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A jury has found 32-year-old Mackenzie Lewis, an affiliate of the right-wing group Patriot Prayer, guilty of engaging in a riot during a Portland street brawl on May 1, 2019. The brawl took place after members of the conservative group approached a now-shuttered Northeast Portland bar called Cider Riot, where a group of anti-fascist activists were meeting. The confrontation began with yelled insults, and escalated to a physical brawl which sent one anti-fascist individual to the hospital.
The decision comes after a somewhat unusual trial. The trial began with three defendants all facing riot charges: Lewis, Patriot Prayer founder Joey Gibson, and another Patriot Prayer member Russell Shultz.
The case centered on the definition of the riot charge, which in Oregon law is when someone “engages in tumultuous and violent conduct and thereby intentionally or recklessly creates a grave risk of causing public alarm” along with a group of five or more people.
On Tuesday, Judge Benjamin Souede acquitted both Gibson and Schultz, accepting their lawyers’ arguments that their actions during the May Day fracas could not be defined as “tumultuous and violent conduct.” Yet Souede dismissed the acquittal request from Lewis’ lawyer Kelly Doyle, noting that Lewis’ conduct could possibly fall into that category.
During the trial’s closing arguments, the prosecution pointed to two moments caught on video that captured Lewis’ criminal conduct. In the first instance, Lewis is standing next to Gibson, a few feet away from the crowd of anti-fascists gathered at the Cider Riot patio. A woman dressed in all black at the front of the Cider Riot crowd walks up to Gibson, and Gibson pushes her back with his hand. Moments later, Lewis grabs at the woman’s face and pulls down a cloth mask that is covering her face. She then slaps a cell phone out of Gibson’s hand. In response, Lewis hits in her in the face.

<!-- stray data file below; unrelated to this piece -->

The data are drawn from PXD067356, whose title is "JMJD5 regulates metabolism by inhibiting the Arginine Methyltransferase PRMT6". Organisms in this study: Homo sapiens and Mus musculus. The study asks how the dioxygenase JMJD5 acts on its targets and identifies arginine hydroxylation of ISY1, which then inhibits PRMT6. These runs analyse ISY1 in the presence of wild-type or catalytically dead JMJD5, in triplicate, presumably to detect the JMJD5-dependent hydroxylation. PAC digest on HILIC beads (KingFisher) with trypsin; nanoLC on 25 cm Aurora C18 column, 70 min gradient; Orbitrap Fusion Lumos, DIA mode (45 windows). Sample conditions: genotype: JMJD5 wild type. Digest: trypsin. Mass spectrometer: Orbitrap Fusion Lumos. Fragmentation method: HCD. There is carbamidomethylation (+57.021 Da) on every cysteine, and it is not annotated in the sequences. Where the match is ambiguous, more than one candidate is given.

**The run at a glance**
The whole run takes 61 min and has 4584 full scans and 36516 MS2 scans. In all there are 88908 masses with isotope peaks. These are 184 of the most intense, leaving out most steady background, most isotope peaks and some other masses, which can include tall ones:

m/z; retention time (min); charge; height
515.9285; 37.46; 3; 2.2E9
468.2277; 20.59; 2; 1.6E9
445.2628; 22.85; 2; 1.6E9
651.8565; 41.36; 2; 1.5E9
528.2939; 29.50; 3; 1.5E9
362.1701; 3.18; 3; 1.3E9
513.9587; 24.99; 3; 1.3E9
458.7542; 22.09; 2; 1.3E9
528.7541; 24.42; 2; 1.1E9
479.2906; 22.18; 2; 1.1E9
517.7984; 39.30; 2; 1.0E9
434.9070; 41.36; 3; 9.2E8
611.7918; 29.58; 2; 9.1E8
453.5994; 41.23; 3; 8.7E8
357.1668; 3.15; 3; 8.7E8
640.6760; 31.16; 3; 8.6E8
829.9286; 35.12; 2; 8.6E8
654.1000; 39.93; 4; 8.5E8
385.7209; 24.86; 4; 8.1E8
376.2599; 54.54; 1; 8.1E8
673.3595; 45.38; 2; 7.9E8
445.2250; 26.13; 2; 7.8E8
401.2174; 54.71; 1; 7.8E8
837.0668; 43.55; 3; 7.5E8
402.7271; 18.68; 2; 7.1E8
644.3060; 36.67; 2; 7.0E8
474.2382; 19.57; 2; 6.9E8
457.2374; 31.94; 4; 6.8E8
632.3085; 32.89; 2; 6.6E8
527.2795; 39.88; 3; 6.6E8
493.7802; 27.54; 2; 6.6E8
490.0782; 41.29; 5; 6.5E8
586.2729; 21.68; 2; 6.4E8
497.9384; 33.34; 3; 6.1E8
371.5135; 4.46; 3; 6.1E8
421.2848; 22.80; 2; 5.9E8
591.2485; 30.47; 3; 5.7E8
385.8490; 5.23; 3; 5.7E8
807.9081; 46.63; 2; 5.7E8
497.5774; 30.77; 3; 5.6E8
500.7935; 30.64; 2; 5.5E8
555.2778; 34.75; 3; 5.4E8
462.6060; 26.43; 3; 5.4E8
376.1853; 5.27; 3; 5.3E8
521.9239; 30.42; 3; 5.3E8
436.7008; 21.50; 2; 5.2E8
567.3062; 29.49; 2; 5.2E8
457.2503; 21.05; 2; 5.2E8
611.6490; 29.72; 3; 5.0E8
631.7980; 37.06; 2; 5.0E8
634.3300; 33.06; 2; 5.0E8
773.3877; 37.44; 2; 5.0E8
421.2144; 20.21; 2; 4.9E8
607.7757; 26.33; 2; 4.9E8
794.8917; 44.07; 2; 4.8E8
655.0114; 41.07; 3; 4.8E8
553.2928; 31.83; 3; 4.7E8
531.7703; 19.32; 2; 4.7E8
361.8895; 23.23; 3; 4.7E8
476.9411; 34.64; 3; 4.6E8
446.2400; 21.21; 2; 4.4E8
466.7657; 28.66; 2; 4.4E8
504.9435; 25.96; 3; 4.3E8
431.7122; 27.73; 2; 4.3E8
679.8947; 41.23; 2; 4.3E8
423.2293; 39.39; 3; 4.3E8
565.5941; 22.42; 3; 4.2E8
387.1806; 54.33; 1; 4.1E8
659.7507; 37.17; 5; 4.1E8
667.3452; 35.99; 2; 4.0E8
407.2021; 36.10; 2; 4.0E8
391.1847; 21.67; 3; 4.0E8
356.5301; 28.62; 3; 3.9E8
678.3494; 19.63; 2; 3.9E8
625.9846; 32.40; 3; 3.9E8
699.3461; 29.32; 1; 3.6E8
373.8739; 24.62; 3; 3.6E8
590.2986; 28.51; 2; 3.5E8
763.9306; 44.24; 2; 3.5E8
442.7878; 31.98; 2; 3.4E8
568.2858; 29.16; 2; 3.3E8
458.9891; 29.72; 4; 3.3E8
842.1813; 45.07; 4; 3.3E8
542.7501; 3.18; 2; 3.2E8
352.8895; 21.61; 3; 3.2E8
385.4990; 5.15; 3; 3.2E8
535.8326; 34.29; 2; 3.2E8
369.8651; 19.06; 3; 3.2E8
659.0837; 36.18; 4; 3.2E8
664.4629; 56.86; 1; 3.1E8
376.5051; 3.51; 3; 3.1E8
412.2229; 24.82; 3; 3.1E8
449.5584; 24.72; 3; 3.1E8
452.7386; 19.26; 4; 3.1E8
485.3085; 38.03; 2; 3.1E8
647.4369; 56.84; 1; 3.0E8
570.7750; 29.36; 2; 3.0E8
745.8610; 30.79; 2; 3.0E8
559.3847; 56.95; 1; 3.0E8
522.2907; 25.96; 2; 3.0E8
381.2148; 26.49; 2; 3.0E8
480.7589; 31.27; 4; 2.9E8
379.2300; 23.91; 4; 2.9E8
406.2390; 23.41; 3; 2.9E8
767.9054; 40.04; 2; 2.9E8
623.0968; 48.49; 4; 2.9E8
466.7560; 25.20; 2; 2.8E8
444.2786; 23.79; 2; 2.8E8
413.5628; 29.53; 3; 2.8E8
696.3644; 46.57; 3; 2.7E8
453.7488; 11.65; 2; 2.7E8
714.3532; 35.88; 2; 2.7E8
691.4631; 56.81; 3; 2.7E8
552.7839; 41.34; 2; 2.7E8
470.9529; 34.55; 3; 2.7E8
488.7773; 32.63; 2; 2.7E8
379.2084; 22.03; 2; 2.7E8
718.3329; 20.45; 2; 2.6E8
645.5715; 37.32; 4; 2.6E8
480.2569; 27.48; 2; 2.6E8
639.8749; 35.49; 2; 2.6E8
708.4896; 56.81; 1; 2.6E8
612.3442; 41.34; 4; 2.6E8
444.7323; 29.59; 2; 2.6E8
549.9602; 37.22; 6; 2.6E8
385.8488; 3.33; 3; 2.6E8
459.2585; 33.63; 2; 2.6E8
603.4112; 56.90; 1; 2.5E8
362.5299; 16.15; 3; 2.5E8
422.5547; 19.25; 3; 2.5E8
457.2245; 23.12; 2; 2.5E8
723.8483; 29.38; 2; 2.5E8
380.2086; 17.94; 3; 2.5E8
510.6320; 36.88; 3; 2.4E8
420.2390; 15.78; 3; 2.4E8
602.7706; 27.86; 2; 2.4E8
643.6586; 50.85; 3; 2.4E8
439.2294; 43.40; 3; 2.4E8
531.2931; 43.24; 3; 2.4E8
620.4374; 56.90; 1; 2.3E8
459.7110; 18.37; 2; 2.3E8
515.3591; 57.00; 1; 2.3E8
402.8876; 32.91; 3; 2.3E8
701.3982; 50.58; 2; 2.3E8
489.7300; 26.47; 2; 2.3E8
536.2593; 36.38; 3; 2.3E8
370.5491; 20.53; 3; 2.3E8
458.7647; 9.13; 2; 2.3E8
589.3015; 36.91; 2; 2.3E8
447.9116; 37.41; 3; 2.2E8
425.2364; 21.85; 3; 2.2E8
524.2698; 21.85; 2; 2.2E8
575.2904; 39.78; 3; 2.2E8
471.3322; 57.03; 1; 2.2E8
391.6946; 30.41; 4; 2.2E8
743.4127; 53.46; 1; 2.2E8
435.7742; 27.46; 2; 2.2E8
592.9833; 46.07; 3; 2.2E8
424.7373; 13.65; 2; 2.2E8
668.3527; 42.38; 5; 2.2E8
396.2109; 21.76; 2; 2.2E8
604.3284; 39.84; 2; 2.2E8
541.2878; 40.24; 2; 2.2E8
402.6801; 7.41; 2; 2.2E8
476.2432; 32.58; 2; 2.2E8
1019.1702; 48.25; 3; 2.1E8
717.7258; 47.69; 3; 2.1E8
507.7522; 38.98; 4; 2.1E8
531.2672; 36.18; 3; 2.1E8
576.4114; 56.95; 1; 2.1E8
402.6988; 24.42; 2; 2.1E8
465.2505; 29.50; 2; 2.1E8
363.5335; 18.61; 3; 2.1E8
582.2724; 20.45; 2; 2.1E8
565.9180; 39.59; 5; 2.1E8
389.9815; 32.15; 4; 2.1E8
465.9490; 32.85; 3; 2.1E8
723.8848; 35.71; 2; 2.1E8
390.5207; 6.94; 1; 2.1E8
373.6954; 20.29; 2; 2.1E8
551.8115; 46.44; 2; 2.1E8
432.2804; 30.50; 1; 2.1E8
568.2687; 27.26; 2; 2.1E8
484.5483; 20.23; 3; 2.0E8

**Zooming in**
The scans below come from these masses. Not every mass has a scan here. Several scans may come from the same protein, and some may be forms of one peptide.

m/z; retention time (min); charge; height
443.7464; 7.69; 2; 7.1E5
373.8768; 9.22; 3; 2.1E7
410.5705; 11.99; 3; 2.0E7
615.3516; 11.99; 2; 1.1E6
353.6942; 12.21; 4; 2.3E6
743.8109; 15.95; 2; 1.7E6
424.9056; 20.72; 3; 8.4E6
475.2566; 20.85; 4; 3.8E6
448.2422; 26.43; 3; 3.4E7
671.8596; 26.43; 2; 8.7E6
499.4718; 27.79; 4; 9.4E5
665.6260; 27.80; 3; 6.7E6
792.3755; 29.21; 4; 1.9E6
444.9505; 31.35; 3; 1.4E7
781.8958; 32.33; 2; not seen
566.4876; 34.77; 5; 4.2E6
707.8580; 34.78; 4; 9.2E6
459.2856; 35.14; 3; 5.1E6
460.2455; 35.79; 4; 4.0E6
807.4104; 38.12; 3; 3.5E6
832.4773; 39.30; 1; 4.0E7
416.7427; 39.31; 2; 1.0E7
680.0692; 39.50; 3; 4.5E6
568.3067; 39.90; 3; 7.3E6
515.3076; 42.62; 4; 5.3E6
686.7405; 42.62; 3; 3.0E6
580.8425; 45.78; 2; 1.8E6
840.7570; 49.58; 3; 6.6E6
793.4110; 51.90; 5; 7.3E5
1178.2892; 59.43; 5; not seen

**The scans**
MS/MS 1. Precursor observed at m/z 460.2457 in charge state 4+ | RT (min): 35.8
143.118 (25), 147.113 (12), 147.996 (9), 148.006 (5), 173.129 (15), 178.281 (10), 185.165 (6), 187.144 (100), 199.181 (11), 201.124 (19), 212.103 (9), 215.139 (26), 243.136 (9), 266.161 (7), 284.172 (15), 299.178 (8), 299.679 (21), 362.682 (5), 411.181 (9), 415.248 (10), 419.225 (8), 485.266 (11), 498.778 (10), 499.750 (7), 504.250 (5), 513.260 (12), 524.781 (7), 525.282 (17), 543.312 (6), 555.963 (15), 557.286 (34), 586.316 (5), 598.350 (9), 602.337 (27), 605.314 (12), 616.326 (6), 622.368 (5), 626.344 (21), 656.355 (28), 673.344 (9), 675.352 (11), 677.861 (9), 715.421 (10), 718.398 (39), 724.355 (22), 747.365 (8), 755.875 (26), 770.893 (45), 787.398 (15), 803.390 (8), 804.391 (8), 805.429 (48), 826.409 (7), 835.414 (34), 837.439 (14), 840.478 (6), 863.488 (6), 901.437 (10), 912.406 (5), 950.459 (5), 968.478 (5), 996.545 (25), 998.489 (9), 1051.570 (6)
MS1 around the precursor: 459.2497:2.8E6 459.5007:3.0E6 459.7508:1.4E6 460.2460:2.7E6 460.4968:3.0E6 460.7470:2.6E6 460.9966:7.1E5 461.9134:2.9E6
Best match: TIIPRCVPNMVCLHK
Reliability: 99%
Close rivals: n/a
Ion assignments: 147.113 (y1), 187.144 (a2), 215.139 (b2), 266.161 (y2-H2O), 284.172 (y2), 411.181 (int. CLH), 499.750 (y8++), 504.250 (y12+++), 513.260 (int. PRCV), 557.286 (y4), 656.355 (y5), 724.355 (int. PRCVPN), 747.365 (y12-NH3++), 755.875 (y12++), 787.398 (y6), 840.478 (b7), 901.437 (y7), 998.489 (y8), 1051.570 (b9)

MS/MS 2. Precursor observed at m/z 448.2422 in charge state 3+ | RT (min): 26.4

Lewis’ lawyer attempted to argue that this was Lewis’ attempt to defend Gibson from assault. Deputy district attorney Brad Kalbaugh quickly rejected that idea in his closing argument.
“When the defendant sees the phone’s been knocked down, he doesn’t step in to protect Mr. Gibson…. he strikes her in the face,” said Kalbaugh. “That’s not defense, that’s revenge. That’s no different than two kids in a schoolyard where one hits the other one and the other one says, ‘Oh you hit me? I’m going to hit you back harder.'”
The second action prosecutors deem as criminal is later in the fracas, when Lewis is filmed picking up an empty canister of bear mace from the sidewalk and hurling it into the crowd of people standing on Cider Riot’s patio. In his closing arguments, Doyle told the jury that, if they watched the video in slow-motion, they would notice that the canister hits the ground before it hits any person. However, Doyle did not present the video to the jury to back up his claim. Kalbaugh did. The video appeared to show Lewis throwing the canister overhand at people’s bodies.
“Look at the clip, watch what the defendant does,” Kalbaugh told the jury. “Look at the judge’s instructions and the definition of violent and tumultuous conduct, and you will find that this is exactly what he did.”
Doyle’s defense of Lewis was rambling and unfocused, hopping confusingly between personal anecdotes and sweeping generalizations about the May 1 clash. He argued that Lewis wore a helmet and heavy gloves that afternoon not because he was preparing to fight, but because the helmet protected his balding head from a sunburn—and that he simply wanted to “protect his hands.”
Before the jury entered the courtroom Wednesday, Doyle shared with the court that he was planning on reading a passage from the Bible and wearing a religious cross during his closing arguments. Doyle suggested that the passage would support the idea that Lewis was defending Gibson during the clash—because Gibson was wearing a T-shirt emblazoned with a cross on the day of the Cider Riot incident. Souede barred him from reading the passage, but allowed him to wear the cross. The cross wasn’t mentioned, however, during Doyle’s argument.
Lewis is the last of six Patriot Prayer members to face trial over his actions of May 1, 2019. The three not included in this week’s case—Ian Kramer, Chris Ponte, and Matthew Cooper—all opted to plead guilty to their crimes instead of facing a jury trial.
Lewis faces up to 5 years in prison for a riot conviction. His sentence will be determined at a 2 pm hearing on August 1.